School Property Tax Limitations and the Impact on State Finance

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1 February 2021 School Property Tax Limitations and the Impact on State Finance 400 West 15th Street Suite 400 Austin, Texas

2 Research Report February 2021 : School Property Tax Limitations And the Impact on State Finances A Research Report by the Texas Taxpayers and Research Association (TTARA) 400 West 15 th Street, Suite 400 Austin, TX (512) (512) * * West 15th Street, Suite 400, Austin, TX i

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4 Executive Summary There are many reasons to invest in Texas: available land at reasonable cost, strong underlying growth with an ample supply of labor, right-to-work protections, a reasonable regulatory and judicial environment, no personal income tax, stable and affordable energy resources, and a location central to both coasts. But Texas does present some barriers for large investment projects: a challenged infrastructure (transportation and water, which are being addressed) and high taxes particularly the property tax, which is the largest Texas tax business pays. To ease the sting of high property taxes and improve the economics of potential investments, Texas law allows cities and counties to offer temporary tax abatements under Chapter 312 of the Tax Code and school districts to offer lesser benefits under Chapter 313. Since school districts often account for the biggest share of the property tax bill, Chapter 313 is the state s single most important incentive in its economic development toolbox. Chapter 313 allows a school district to offer a temporary, 10-year limit (ranging from $10 million to $100 million) on the taxable value of a new investment project in manufacturing, and certain environmentally friendly energy projects. The limitation applies only to school district taxes levied for maintenance and operations (M&O); taxes for debt service are not subject to the limitation, nor do business inventories qualify. Before the school district can approve a limitation, the State Comptroller must issue a certificate of approval that finds the project will generate more tax revenue for the state than the amount of the benefit received by the taxpayer. The State Comptroller reports 509 current and executed agreements made under the Chapter 313 program, with the numbers continuing to grow, adding 133 new applications in Through 2019, the program has created 9,116 qualifying jobs (plus an unreported number of construction and contract jobs), adding $16.3 billion to school M&O tax rolls and $63.7 billion to school debt tax rolls. Overall the Comptroller estimates the program has brought over $134.2 billion in new investment to the state through 2019, creating a total of 56,200 jobs and adding $2.5 billion in personal income. Critics of the program contend school districts are giving away state money by offering the incentives. In truth, Chapter 313 makes money for the state by attracting new taxpayers to invest here who otherwise would not do so. A project is only eligible for a temporary 313 limitation if it demonstrates that the incentive was a determining factor in its decision to move forward with the investment no incentive, no project. The only revenue lost are tax dollars Texas never would have collected. Critics contend that school districts gain more state aid by offering a 313 limitation, but in fact, the school district sees an immediate reduction in its state aid, which saves the state money. Once the limitation expires, the district sees a further and typically much deeper reduction in state aid (or an increase in recapture) as a result of the value the project adds to the tax rolls. Property tax abatements and limitations are effective economic development tools commonly used across the United States. Chapter 313 incentives, while positive for project economics, tend to be less favorable than comparable programs in other states. Rarely is Texas the lowest tax cost state for projects. The average Chapter 313 agreement, in a year when the limitation is in effect, saves the project only 37.5 percent of its already-high school tax bill. The program is also riddled with substantial paperwork. While making the program one of the most transparent in the nation, it adds a significant administrative cost that diminishes the overall net tax benefit. Still, for all its warts, Chapter 313 has proven to be an effective, though certainly not perfect, economic development tool for Texas. ii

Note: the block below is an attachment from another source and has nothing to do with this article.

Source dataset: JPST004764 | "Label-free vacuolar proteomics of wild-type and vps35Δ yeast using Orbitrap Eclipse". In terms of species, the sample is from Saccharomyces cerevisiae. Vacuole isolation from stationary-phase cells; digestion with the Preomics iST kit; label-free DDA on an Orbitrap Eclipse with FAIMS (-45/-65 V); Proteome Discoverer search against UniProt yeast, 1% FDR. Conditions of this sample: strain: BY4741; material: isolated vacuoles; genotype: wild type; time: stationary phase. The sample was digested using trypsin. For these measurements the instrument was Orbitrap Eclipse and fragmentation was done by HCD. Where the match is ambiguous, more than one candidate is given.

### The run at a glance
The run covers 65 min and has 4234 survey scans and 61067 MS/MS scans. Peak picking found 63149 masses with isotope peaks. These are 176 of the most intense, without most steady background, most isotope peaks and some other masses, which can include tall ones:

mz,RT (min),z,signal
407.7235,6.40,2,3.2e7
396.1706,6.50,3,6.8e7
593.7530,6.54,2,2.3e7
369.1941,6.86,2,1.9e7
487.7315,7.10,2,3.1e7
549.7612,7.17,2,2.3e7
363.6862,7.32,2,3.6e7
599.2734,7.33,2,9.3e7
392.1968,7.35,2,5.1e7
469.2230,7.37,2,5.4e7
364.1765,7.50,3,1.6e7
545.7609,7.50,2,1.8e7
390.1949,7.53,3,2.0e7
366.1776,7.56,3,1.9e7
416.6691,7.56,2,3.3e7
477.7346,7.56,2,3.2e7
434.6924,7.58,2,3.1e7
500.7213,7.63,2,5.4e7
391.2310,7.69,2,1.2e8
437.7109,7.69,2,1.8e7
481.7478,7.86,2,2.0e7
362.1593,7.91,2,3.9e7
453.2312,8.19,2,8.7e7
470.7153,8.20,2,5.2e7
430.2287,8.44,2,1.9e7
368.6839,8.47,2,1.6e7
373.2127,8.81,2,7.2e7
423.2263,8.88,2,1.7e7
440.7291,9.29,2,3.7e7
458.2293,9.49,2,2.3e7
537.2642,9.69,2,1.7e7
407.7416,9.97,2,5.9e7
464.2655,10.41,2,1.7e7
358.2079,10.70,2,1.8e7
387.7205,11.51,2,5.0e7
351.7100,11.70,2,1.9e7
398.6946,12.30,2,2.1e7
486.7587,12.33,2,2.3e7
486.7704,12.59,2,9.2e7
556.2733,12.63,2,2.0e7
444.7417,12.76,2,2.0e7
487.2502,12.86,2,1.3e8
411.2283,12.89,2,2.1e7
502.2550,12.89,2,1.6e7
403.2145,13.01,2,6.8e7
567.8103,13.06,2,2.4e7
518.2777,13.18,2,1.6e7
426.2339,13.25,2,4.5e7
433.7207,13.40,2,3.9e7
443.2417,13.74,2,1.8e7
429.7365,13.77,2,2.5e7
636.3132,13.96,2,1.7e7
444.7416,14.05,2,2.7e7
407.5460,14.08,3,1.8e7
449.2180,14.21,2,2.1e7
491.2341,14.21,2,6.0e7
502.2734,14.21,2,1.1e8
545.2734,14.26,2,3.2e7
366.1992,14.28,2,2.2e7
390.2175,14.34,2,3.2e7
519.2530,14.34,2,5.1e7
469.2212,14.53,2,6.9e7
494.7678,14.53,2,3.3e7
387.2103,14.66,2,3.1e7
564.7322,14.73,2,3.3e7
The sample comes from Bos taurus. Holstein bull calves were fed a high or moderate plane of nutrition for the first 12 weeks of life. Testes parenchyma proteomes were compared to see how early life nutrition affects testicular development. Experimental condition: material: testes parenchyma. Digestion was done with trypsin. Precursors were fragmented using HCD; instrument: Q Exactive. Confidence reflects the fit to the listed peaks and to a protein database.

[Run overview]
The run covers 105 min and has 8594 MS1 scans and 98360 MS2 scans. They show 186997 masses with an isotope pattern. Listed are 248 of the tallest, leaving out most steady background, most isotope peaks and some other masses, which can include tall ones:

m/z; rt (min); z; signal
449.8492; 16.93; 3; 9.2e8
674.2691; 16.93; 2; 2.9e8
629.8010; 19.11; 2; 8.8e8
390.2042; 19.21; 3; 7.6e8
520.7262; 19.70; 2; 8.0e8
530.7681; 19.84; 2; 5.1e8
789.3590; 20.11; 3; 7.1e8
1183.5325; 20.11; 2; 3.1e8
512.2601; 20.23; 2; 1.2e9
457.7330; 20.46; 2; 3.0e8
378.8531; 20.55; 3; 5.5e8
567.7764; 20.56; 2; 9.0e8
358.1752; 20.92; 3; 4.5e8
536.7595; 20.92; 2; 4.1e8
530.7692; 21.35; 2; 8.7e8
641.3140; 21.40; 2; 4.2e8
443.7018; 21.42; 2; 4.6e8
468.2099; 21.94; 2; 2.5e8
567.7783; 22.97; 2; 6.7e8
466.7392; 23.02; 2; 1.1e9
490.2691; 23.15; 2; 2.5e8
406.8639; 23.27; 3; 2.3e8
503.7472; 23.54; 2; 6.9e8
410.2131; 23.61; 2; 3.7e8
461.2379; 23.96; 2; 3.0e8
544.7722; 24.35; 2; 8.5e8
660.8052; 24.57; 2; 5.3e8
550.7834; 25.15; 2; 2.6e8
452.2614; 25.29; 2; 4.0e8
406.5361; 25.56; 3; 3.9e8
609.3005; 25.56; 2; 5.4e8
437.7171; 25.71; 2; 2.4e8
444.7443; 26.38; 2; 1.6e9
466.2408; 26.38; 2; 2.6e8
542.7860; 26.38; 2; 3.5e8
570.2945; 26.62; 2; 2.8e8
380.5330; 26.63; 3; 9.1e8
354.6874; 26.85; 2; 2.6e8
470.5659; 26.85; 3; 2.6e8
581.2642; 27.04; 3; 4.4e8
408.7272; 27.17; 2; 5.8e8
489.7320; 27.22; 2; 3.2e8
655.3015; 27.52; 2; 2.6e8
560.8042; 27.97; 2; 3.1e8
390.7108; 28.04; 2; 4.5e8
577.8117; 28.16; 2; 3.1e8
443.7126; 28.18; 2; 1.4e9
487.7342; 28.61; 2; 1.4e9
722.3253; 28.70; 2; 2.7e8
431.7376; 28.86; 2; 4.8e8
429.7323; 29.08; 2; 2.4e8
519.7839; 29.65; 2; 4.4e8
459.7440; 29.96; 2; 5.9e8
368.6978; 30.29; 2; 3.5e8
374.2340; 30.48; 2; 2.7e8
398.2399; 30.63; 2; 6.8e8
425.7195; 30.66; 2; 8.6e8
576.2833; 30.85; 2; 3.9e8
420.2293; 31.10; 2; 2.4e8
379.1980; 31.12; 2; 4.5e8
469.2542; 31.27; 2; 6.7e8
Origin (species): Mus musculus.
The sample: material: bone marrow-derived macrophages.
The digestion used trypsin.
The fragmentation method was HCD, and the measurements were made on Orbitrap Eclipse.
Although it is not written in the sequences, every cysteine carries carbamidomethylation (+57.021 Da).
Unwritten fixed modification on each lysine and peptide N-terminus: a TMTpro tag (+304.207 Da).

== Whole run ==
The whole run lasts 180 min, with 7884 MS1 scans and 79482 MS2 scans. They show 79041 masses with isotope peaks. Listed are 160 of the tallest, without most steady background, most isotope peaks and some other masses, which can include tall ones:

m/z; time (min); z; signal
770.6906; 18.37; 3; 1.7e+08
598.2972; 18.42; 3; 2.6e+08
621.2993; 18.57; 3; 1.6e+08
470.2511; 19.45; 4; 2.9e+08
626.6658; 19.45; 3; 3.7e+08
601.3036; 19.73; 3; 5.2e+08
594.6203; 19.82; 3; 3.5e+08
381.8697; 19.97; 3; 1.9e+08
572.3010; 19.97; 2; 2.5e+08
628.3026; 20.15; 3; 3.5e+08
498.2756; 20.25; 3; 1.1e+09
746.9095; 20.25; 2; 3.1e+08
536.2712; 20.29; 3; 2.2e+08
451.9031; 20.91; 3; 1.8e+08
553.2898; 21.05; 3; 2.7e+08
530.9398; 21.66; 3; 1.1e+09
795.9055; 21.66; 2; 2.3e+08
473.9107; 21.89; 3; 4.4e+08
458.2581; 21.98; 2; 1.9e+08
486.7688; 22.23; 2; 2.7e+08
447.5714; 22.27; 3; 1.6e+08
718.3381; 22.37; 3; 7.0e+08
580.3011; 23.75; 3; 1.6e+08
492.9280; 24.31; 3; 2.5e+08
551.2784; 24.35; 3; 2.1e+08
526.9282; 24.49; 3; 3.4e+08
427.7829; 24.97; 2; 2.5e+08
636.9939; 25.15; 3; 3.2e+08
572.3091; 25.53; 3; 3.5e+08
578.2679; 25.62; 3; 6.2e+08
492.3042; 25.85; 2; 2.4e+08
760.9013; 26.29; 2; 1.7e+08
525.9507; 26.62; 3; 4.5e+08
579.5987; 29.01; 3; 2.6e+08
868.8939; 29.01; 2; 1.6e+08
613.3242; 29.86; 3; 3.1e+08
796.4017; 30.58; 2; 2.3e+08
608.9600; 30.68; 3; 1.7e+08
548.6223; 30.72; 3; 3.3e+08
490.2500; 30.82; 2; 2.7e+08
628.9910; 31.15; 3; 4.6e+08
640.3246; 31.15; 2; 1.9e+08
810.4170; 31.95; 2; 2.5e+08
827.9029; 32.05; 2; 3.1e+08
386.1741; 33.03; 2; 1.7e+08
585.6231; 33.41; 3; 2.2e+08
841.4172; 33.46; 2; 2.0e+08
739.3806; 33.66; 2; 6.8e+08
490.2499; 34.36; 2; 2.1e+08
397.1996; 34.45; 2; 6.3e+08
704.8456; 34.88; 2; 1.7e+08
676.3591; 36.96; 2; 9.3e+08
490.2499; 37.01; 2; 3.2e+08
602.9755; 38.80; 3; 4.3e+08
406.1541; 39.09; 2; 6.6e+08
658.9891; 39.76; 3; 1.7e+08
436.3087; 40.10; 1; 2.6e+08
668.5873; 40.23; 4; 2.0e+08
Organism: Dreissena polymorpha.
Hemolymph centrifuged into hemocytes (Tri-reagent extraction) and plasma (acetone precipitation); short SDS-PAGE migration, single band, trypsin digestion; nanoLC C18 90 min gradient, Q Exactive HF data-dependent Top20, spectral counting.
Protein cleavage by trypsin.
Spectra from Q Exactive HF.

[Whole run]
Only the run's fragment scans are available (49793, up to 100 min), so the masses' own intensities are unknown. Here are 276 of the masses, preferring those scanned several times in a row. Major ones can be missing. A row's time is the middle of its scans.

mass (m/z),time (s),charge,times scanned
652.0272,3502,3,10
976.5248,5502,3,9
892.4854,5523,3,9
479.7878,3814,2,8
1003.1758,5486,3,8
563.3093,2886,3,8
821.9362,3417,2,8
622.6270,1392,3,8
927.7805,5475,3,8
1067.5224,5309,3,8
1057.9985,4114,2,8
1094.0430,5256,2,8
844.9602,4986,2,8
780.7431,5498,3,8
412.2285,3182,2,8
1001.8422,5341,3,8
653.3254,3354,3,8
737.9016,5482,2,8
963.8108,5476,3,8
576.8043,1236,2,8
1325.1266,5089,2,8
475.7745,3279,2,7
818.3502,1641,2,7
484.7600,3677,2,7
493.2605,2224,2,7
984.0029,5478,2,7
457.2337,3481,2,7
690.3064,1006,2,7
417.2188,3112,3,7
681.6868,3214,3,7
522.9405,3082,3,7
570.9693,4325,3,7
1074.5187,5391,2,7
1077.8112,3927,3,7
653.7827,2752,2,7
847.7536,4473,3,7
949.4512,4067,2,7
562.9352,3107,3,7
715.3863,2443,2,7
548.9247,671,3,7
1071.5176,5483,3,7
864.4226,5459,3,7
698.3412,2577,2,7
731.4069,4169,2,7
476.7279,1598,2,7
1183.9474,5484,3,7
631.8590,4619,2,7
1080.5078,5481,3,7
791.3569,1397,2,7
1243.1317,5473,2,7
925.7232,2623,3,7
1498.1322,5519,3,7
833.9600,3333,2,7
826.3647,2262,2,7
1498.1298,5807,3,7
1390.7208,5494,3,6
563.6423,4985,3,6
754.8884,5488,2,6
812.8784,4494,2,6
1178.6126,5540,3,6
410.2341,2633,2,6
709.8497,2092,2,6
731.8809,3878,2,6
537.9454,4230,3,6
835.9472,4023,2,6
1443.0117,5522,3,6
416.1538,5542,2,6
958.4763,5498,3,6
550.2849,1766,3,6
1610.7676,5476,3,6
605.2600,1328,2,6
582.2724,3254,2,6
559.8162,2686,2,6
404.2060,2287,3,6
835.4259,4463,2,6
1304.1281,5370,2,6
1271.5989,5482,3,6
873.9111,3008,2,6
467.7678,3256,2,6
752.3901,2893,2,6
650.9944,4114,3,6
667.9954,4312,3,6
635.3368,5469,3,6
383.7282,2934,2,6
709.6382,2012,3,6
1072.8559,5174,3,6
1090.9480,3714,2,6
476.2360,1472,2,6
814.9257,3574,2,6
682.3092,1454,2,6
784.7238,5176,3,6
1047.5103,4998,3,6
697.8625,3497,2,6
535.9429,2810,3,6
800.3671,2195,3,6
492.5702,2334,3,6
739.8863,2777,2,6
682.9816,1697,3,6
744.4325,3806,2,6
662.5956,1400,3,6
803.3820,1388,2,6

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6 Table of Contents Investing in Texas: The Good and Not-So-Good 1 The Landscape of Texas Taxes 1 The History of Chapter The Projects of How Chapter 313 Works 5 Eligible Investments and Limitations 6 Jobs Creation and Wage Requirements 6 Applying for a Limitation 6 State Comptroller Review 7 Project Agreement and Payments to School Districts 7 Reporting Requirements 8 The Limitation and Impact on School Finance 8 Base Case (No Project) 9 Project with Limitation in Effect 11 Project with Limitation Expired 12 The Net Taxpayer Benefit of Chapter Fiscal Implications of the Program 15 Chapter 313 and Jobs 15 Conclusions 16 iv